Thai public hospitals can now legally charge foreign nationals higher rates for services under new regulations published last Friday (Aug 30), the news website posted earlier this week. (See report here.)
The new regulations allow four tiers of rates that can be charged, depending on a patient’s nationality and visa status. Treatment costs are set at four levels: Thai nationals, foreigners from neighboring countries and working foreigners on non-immigrant visas. The fourth group consists of tourists and retirees.
“While foreigners from other Asean nations appear to pay the same rates as Thai patients, they increase significantly for the third group – which includes most expats – while retirees and tourists really get the shaft,” Coconuts Bangkok noted.
Highlighting the disparity in rates charged, a simple antibody screening costs Thais and Asean nationals B130. Most expats will pay B190 while retirees and tourists pay double – B260, the report explained.
Similarly, a HIV test will cost Thais and Asean nationals B160, working expats up to B240 and B320 for retirees/tourists.
Thailand’s medical tourism brought in an estimated B18.4 billion baht in 2018, but most seek treatment at private hospitals, the report added.
“On the higher end, a spinal MRI that costs Thais and their neighbors B18,700 jumps up to B23,375 for working expats and B28,050 for retirees/tourists,” the report noted.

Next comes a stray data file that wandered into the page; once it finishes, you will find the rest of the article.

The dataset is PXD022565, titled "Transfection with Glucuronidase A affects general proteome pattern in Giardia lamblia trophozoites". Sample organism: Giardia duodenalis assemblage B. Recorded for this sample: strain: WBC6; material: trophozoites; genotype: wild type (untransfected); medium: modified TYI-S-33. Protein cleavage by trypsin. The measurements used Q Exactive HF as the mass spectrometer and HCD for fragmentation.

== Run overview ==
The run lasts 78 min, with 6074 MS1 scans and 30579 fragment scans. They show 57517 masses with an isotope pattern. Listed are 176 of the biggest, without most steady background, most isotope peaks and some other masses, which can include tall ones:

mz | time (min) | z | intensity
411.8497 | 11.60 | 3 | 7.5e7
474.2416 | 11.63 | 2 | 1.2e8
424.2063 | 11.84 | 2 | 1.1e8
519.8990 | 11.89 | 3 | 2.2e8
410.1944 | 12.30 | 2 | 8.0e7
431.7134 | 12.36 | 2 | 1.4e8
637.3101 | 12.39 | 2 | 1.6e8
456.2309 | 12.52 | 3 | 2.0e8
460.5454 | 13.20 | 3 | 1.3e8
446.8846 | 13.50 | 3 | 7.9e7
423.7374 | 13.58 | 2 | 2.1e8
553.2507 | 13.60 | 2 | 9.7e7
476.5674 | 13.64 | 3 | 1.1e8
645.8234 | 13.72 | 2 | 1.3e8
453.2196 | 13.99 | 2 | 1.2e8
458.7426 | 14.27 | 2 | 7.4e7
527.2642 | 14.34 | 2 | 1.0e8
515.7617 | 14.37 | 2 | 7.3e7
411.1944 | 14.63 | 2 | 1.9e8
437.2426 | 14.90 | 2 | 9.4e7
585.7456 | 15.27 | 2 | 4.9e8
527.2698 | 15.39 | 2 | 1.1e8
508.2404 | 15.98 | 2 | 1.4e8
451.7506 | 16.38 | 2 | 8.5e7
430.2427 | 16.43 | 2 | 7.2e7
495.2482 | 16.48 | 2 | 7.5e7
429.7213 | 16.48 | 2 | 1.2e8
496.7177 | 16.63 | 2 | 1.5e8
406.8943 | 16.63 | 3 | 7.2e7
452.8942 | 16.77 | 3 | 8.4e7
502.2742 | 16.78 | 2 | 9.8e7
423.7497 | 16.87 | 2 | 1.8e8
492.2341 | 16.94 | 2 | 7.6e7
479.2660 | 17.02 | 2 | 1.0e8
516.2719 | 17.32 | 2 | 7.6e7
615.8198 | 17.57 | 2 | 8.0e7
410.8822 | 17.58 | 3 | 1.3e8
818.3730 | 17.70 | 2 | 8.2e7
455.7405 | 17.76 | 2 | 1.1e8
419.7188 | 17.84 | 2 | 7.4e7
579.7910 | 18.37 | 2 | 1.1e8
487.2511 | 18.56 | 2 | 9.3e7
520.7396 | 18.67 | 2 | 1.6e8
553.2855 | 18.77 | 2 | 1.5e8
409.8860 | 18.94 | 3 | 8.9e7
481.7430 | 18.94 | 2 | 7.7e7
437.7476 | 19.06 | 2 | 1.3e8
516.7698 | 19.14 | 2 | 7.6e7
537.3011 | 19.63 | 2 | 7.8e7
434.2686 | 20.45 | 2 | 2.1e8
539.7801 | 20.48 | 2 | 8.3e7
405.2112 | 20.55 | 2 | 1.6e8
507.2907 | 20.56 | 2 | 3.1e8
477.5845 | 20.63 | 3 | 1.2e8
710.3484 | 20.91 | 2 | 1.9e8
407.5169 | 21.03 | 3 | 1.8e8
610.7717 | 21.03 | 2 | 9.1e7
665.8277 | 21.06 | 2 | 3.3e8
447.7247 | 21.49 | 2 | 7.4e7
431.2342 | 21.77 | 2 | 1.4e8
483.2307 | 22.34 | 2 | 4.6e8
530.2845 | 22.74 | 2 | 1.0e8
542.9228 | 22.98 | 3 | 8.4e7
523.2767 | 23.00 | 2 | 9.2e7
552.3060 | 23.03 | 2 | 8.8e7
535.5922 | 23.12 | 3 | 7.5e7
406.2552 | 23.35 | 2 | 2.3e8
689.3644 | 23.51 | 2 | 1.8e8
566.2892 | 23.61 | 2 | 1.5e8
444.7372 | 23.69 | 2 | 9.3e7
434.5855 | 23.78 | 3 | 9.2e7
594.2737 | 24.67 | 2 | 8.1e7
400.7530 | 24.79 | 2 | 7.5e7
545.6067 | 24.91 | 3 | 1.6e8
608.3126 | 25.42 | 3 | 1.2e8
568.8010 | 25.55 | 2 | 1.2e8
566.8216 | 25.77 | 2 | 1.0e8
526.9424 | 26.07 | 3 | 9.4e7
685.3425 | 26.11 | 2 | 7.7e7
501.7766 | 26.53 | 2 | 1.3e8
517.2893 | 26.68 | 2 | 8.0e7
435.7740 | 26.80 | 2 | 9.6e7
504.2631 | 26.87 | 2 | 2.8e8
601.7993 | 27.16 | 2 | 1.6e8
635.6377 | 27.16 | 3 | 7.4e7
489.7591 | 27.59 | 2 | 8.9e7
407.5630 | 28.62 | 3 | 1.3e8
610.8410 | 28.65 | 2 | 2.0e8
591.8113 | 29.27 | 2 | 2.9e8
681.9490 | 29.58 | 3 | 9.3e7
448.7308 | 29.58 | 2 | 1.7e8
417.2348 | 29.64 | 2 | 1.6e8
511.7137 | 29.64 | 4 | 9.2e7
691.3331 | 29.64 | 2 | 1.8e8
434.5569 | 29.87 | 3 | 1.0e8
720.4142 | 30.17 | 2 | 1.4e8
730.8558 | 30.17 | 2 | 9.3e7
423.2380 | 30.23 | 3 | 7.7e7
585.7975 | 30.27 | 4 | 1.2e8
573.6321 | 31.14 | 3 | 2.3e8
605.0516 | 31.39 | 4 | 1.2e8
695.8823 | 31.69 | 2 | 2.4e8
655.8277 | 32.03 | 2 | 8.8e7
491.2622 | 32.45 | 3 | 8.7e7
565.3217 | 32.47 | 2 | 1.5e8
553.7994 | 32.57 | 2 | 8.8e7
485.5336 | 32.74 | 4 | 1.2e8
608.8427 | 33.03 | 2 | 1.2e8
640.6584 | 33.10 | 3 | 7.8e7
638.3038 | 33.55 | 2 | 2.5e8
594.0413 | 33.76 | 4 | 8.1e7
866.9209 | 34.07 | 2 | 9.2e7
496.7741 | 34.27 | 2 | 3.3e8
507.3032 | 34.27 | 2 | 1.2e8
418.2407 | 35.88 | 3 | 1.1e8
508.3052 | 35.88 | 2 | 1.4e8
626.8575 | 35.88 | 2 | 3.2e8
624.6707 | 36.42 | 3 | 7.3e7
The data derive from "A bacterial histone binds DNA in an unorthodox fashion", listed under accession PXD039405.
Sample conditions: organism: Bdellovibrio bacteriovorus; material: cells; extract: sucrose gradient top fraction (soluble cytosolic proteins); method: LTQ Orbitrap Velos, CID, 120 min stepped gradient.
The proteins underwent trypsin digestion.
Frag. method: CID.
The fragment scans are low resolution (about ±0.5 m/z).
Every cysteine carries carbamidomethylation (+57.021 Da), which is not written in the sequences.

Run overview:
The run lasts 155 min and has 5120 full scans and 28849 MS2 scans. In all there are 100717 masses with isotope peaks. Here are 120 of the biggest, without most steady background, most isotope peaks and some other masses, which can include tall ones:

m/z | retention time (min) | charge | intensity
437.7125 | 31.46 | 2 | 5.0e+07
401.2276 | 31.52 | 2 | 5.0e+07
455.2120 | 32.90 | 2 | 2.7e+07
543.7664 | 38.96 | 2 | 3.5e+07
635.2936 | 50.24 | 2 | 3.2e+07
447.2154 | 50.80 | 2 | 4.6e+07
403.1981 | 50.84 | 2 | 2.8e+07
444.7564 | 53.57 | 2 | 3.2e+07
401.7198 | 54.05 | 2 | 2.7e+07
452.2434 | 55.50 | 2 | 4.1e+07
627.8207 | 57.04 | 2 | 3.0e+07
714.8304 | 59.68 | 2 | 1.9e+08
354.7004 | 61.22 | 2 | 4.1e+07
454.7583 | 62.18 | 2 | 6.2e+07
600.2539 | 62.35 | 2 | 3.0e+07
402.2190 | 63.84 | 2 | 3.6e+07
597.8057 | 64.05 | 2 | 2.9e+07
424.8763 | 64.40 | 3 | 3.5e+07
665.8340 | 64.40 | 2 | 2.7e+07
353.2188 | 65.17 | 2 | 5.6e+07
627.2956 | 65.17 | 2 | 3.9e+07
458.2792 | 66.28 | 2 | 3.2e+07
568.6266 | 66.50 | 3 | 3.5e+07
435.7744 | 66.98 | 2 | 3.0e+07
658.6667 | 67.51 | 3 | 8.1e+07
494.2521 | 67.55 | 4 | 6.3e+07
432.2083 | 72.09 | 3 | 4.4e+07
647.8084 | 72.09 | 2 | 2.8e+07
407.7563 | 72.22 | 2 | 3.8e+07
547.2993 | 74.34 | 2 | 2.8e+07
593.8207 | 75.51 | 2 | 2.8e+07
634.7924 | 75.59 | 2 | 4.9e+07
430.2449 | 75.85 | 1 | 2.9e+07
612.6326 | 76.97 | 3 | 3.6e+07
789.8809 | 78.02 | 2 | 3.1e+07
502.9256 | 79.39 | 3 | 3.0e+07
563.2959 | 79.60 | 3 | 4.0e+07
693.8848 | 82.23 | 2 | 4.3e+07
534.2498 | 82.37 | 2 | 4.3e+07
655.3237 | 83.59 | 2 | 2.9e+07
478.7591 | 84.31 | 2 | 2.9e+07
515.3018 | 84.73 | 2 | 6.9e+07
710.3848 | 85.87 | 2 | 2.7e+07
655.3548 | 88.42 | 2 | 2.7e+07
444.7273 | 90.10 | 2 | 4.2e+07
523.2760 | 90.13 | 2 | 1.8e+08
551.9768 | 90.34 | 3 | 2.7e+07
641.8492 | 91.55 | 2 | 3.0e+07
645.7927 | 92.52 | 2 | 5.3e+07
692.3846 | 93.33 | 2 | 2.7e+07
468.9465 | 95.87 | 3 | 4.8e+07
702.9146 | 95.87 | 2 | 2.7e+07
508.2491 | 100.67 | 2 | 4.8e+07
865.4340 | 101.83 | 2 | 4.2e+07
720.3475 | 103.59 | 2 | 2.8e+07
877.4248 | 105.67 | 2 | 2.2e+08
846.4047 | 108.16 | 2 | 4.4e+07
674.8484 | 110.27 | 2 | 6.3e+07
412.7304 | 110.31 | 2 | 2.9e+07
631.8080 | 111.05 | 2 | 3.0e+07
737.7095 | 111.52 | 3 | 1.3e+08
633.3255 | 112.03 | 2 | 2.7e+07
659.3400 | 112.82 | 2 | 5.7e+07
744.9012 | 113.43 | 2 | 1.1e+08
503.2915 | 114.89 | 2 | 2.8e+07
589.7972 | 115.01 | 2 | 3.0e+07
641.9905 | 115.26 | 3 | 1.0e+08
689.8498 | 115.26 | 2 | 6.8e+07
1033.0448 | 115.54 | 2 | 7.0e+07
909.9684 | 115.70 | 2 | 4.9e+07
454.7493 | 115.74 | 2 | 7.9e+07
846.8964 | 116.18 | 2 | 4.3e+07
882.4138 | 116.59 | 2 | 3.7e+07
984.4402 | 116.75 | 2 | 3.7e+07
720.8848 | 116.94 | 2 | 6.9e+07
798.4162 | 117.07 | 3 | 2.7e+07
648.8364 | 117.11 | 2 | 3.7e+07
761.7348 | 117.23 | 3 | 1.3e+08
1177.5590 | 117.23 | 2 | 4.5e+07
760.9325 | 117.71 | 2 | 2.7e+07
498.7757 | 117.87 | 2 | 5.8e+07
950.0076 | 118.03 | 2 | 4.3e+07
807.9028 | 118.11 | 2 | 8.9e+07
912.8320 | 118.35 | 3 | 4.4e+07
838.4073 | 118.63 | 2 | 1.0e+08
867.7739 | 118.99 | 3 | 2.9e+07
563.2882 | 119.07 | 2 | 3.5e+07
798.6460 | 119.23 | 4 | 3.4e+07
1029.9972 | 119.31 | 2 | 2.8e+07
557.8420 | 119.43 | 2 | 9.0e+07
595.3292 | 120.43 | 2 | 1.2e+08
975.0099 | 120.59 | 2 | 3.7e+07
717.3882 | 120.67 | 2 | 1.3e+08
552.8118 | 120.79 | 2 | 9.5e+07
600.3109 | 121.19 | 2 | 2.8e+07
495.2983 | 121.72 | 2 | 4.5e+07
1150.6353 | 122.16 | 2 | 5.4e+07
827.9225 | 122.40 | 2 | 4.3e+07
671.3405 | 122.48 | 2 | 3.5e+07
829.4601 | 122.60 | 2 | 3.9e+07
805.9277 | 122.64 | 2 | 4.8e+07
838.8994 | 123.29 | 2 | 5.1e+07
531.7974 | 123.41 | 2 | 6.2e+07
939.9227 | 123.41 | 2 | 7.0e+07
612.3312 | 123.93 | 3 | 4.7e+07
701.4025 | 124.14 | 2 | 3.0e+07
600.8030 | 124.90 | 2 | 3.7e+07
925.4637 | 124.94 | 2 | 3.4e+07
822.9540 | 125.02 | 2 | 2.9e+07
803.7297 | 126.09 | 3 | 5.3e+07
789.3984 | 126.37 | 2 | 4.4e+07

Under the new regulations, published in the Government Gazette last Friday, are set to come into effect on Sept 29.
Popular expat website ThaiVisa yesterday (Sept 4) published several pages of the order translated into English. (See here.)
The new rules essentially make it legal for public hospitals to charge more of foreign nationals, something that has been a source of complaints over the years when it happened illicitly, Coconuts Bangkok noted.
However, the ThaiVisa noted that the new rates allowed were set as "maximums", leaving hospital directors the choice of charging less.
Coconuts Bangkok also pointed out that, according to some reports in the media, the Public Health Department and Hua Hin Hospital late last year agreed to refund over B20,000 to a Dutchman following years of complaints he’d been made to pay hundreds of baht in extra charges every time he traveled from Prachuab Khiri Khan for cancer treatment.
It was unclear whether the man was ever refunded the difference, the website added.
The Bangkok Post reported early last month that a disciplinary inquiry was to be conducted against two former directors of Hua Hin Hospital after the National Anti-Corruption Commission (NACC) found there were grounds for the Dutchman's complaint that he was overcharged for medical services at the hospital.
The complaint was filed against the former directors by Erwin Robert Bucher, 50, four years ago. Mr Bucher reportedly claimed he was made to pay a service fee of 300 baht per treatment for colon cancer. He has received treatment 14 times since 2015.
Prachuap Khiri Khan provincial public health officer Dr Samat Thirasak said that the issue reached the NACC, which had ruled the complaint against the two former directors was valid. (See Bangkok Post story here.)